Danger, Will Robinson!

It may be time to heed the warning of the robot in the 1960’s television show “Lost in Space” when it comes to Ukraine and Russian President Vladimir Putin’s speech at the Kremlin yesterday concerning the annexation of Crimea.  (The Kremlin transcript of the speech may be found here.  If one takes him at his word, and I think we should, beware.)

It is past time to stop categorizing Putin’s pronouncements as nothing more than incredible Russian propaganda.  He is serious.  Yesterday he laid down a blue print for restoring Russia to what Putin believes is its rightful place in the world order.  I do not think he is bluffing and I do believe that he says what he means in this speech.  In it, he uses several historical references to bolster his claim that what Russia did in the Crimea was in keeping with previous precedent.  He is taking the long view  — a vision of Russia for the future — in the speech.  Clearly when he uses words like “plundered” in reference to the end of the cold war and the loss of Crimea to Ukraine and the departure from the Commonwealth of Independent States (CIS)  (the immediate follow-on to the Soviet Union) of former Soviet republics, he is laying the groundwork for his case that Russia should reclaim its historical lands.  (Historical in the context of a Russian empire, not necessarily the context of the totality of history.)  He follows it up with claims that following the break up of the CIS, Russian citizens “went to bed in one country and awoke in different ones, overnight becoming ethnic minorities in former Union republics, while the Russian nation became one of the biggest, if not the biggest ethnic group in the world to be divided by borders.”  Given his actions in Moldova, Georgia and now Ukraine, this statement should set off all kinds of alarm bells in Europe, the United States and indeed, the rest of the world. When he speaks of an “outrageous historical injustice” it is not rhetoric, it his view of the world.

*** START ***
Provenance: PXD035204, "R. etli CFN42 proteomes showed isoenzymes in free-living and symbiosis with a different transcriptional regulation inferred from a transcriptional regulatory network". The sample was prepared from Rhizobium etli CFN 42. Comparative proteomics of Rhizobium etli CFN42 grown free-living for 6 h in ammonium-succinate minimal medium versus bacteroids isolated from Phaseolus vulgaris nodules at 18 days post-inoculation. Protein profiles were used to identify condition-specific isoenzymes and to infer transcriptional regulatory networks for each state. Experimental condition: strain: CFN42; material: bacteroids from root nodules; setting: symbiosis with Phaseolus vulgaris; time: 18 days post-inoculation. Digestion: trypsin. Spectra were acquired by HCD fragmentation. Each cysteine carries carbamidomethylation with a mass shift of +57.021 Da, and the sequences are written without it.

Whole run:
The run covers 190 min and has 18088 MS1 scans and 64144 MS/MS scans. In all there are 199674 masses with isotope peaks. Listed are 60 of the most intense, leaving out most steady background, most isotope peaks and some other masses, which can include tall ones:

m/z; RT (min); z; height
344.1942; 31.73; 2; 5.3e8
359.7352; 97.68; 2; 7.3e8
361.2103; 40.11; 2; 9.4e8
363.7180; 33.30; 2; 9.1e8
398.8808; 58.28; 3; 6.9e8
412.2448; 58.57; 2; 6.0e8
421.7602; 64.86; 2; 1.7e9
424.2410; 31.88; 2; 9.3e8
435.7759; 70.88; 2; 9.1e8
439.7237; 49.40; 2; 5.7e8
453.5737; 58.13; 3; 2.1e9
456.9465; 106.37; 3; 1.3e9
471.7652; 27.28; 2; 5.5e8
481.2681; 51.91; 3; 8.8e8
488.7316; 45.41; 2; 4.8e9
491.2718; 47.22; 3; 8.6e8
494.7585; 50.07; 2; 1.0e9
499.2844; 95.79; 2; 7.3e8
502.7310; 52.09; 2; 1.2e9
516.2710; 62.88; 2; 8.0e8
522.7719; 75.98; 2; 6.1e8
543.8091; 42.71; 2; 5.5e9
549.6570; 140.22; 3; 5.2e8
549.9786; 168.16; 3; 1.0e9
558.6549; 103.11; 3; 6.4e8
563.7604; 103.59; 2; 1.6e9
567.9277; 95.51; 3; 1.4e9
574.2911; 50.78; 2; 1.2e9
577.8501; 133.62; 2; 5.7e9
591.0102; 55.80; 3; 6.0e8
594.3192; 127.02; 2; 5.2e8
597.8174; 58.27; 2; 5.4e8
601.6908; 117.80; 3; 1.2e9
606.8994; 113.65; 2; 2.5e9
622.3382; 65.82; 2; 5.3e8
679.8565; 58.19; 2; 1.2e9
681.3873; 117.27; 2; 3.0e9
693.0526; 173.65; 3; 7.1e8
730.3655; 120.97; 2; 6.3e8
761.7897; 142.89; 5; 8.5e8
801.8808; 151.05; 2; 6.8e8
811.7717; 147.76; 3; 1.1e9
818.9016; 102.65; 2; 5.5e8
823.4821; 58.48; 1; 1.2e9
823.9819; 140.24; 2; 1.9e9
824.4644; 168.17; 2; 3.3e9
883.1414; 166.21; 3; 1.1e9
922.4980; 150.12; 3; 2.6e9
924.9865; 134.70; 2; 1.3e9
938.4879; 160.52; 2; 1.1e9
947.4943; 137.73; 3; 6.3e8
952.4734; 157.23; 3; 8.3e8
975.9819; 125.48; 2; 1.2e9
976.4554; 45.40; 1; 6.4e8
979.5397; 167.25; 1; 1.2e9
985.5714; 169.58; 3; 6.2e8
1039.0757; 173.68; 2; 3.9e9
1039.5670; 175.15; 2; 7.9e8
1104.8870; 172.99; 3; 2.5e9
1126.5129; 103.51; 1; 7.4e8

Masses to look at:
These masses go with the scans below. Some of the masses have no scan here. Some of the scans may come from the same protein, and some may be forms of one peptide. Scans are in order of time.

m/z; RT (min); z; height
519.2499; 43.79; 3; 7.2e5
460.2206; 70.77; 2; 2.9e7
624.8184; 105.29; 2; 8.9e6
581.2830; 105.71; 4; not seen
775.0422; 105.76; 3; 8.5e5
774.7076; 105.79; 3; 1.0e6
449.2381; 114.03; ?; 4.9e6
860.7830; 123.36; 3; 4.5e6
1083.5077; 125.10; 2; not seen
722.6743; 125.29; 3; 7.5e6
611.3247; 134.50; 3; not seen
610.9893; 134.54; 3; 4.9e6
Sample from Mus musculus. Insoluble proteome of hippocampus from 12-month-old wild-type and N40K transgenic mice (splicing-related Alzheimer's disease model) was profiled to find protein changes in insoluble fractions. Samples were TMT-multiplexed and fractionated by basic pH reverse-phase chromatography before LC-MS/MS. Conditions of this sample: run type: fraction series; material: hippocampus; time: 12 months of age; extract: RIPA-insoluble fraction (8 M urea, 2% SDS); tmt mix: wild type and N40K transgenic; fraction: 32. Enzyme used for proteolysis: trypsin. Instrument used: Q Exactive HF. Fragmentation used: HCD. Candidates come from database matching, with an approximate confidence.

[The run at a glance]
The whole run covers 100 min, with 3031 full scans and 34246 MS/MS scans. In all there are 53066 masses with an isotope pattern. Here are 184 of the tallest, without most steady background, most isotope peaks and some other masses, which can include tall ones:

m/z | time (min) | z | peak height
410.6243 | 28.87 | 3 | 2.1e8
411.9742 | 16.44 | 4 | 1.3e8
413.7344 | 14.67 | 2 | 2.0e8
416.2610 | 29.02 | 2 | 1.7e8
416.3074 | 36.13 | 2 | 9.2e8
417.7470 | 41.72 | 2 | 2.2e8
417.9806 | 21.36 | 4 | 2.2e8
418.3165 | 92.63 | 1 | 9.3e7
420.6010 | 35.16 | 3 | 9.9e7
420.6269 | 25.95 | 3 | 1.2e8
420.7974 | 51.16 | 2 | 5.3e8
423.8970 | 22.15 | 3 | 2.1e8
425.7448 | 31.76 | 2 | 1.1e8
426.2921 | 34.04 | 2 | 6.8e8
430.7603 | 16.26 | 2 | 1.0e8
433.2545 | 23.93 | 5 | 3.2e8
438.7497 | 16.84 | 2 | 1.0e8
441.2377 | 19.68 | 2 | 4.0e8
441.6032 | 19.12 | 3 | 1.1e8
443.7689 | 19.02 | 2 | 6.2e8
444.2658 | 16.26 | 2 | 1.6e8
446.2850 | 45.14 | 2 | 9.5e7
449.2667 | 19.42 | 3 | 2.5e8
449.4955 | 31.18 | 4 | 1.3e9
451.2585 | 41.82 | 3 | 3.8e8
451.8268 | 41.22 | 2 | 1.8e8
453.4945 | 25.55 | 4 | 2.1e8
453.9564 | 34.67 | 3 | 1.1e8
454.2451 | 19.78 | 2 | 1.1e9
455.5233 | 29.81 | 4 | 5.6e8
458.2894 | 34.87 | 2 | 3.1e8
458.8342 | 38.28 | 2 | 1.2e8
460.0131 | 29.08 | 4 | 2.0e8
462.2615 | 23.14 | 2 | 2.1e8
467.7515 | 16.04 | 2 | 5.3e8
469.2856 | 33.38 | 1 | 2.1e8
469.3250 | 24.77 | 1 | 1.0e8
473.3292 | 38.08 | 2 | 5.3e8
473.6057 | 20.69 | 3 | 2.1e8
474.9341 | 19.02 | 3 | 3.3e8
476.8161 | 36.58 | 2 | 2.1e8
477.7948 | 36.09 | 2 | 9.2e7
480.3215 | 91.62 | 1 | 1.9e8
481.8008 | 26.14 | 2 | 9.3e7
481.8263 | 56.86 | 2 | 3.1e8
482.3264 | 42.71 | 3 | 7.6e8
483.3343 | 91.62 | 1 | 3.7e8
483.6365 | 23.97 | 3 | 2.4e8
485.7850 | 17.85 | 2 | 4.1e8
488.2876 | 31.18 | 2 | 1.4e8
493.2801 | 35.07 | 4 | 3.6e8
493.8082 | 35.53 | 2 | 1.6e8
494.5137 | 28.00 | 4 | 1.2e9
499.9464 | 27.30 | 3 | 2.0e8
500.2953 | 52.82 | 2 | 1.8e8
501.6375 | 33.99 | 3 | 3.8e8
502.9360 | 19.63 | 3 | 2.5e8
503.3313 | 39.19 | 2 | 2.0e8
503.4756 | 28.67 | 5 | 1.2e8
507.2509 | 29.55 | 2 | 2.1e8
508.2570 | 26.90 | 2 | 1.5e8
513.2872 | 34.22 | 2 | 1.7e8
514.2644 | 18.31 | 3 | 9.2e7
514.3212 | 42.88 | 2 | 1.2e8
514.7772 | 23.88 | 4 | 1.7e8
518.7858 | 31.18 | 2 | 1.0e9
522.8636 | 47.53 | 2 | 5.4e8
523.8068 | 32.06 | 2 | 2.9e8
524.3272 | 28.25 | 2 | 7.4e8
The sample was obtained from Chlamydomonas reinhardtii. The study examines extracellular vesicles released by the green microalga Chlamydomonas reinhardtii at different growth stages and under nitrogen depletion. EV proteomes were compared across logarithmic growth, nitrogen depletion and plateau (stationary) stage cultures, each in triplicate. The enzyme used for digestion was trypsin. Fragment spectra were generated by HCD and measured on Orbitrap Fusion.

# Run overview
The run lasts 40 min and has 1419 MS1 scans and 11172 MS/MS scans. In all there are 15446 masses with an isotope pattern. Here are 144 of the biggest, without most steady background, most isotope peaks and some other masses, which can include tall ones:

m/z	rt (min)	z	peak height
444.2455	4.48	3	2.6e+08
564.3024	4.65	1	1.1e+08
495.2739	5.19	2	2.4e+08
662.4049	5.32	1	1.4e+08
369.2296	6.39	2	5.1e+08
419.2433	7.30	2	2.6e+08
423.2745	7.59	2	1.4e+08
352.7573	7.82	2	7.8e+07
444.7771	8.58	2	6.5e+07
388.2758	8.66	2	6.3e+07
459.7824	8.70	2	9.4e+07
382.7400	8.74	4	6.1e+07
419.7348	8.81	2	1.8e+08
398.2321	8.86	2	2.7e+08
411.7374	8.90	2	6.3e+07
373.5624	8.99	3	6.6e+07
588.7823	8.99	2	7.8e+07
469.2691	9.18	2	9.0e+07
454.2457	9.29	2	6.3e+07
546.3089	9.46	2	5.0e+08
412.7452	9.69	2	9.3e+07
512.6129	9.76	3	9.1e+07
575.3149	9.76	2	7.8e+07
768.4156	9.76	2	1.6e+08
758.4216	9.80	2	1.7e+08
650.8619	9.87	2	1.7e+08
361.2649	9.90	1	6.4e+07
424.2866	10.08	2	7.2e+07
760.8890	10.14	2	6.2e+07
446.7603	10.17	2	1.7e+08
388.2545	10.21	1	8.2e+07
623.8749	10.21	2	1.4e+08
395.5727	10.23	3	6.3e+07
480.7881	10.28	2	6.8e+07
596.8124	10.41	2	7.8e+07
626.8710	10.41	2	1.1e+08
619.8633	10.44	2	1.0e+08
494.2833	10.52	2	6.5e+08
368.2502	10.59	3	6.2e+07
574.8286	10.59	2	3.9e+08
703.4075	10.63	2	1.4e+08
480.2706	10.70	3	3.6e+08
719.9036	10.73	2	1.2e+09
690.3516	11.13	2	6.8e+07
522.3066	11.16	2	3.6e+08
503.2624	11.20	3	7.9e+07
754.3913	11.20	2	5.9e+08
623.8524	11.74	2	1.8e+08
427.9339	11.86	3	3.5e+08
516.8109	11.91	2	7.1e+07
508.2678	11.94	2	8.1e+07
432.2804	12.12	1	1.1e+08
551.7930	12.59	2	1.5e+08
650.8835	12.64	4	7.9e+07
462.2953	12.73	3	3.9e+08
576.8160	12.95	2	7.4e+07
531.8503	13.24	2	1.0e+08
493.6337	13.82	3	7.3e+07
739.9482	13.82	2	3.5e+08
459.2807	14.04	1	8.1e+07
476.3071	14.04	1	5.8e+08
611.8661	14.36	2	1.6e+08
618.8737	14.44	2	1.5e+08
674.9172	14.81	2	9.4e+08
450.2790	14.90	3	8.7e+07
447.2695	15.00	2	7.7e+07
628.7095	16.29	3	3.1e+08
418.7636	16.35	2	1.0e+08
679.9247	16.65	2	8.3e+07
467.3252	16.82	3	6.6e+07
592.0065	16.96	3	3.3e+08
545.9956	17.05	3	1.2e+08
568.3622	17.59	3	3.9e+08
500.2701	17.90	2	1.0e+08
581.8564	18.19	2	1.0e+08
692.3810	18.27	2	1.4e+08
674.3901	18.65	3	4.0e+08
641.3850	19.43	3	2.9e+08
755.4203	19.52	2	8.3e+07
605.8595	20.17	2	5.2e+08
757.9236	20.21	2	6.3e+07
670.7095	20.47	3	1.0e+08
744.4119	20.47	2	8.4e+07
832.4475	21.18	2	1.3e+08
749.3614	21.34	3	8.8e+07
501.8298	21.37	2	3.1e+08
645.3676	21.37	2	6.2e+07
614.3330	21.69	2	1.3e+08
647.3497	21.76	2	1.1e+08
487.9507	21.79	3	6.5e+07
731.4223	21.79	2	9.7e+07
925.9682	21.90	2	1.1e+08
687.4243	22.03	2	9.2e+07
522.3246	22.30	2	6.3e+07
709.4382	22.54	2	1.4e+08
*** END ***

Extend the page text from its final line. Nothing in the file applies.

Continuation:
He may not act in the next few weeks, or even in the next year, but clearly Putin has designs to restore the empire formerly known as the Soviet Union.  In my view it does not mean that he will literally do so, and it does not mean a return to communism in Russia (he and his pals are getting too rich off the current system to want to go back).  It does mean that he intends to restore what he sees as the glory of the Russian state and that he will not tolerate nations on Russia’s borders that do not bow in the direction of Moscow.  He doesn’t need to occupy as long as he can intimidate them and have them join his Eurasian Economic Union of former Soviet states vice join the European Union and move towards the west.  This is where Ukraine ran afoul of the Russian bear.

In his speech, Putin uses a very legalistic approach as he delineates why the Russians not only can act, but should act.  To me, this further defines that his speech is not meant as propaganda or even only to justify his actions in Crimea.  It means that further actions in the same context are justified.   Clearly, time and again in the speech, Putin makes clear that Russia has been wronged and that it is time to act to rectify the situation and to restore Russian greatness.  He refers to the policy of containment in the 18th, 19th and 20th centuries by the west and sees it as the height of “hypocrisy.”  In so doing, he claims that “our western partners have crossed the line, playing the bear and acting irresponsibly and unprofessionally.”  Sound familiar?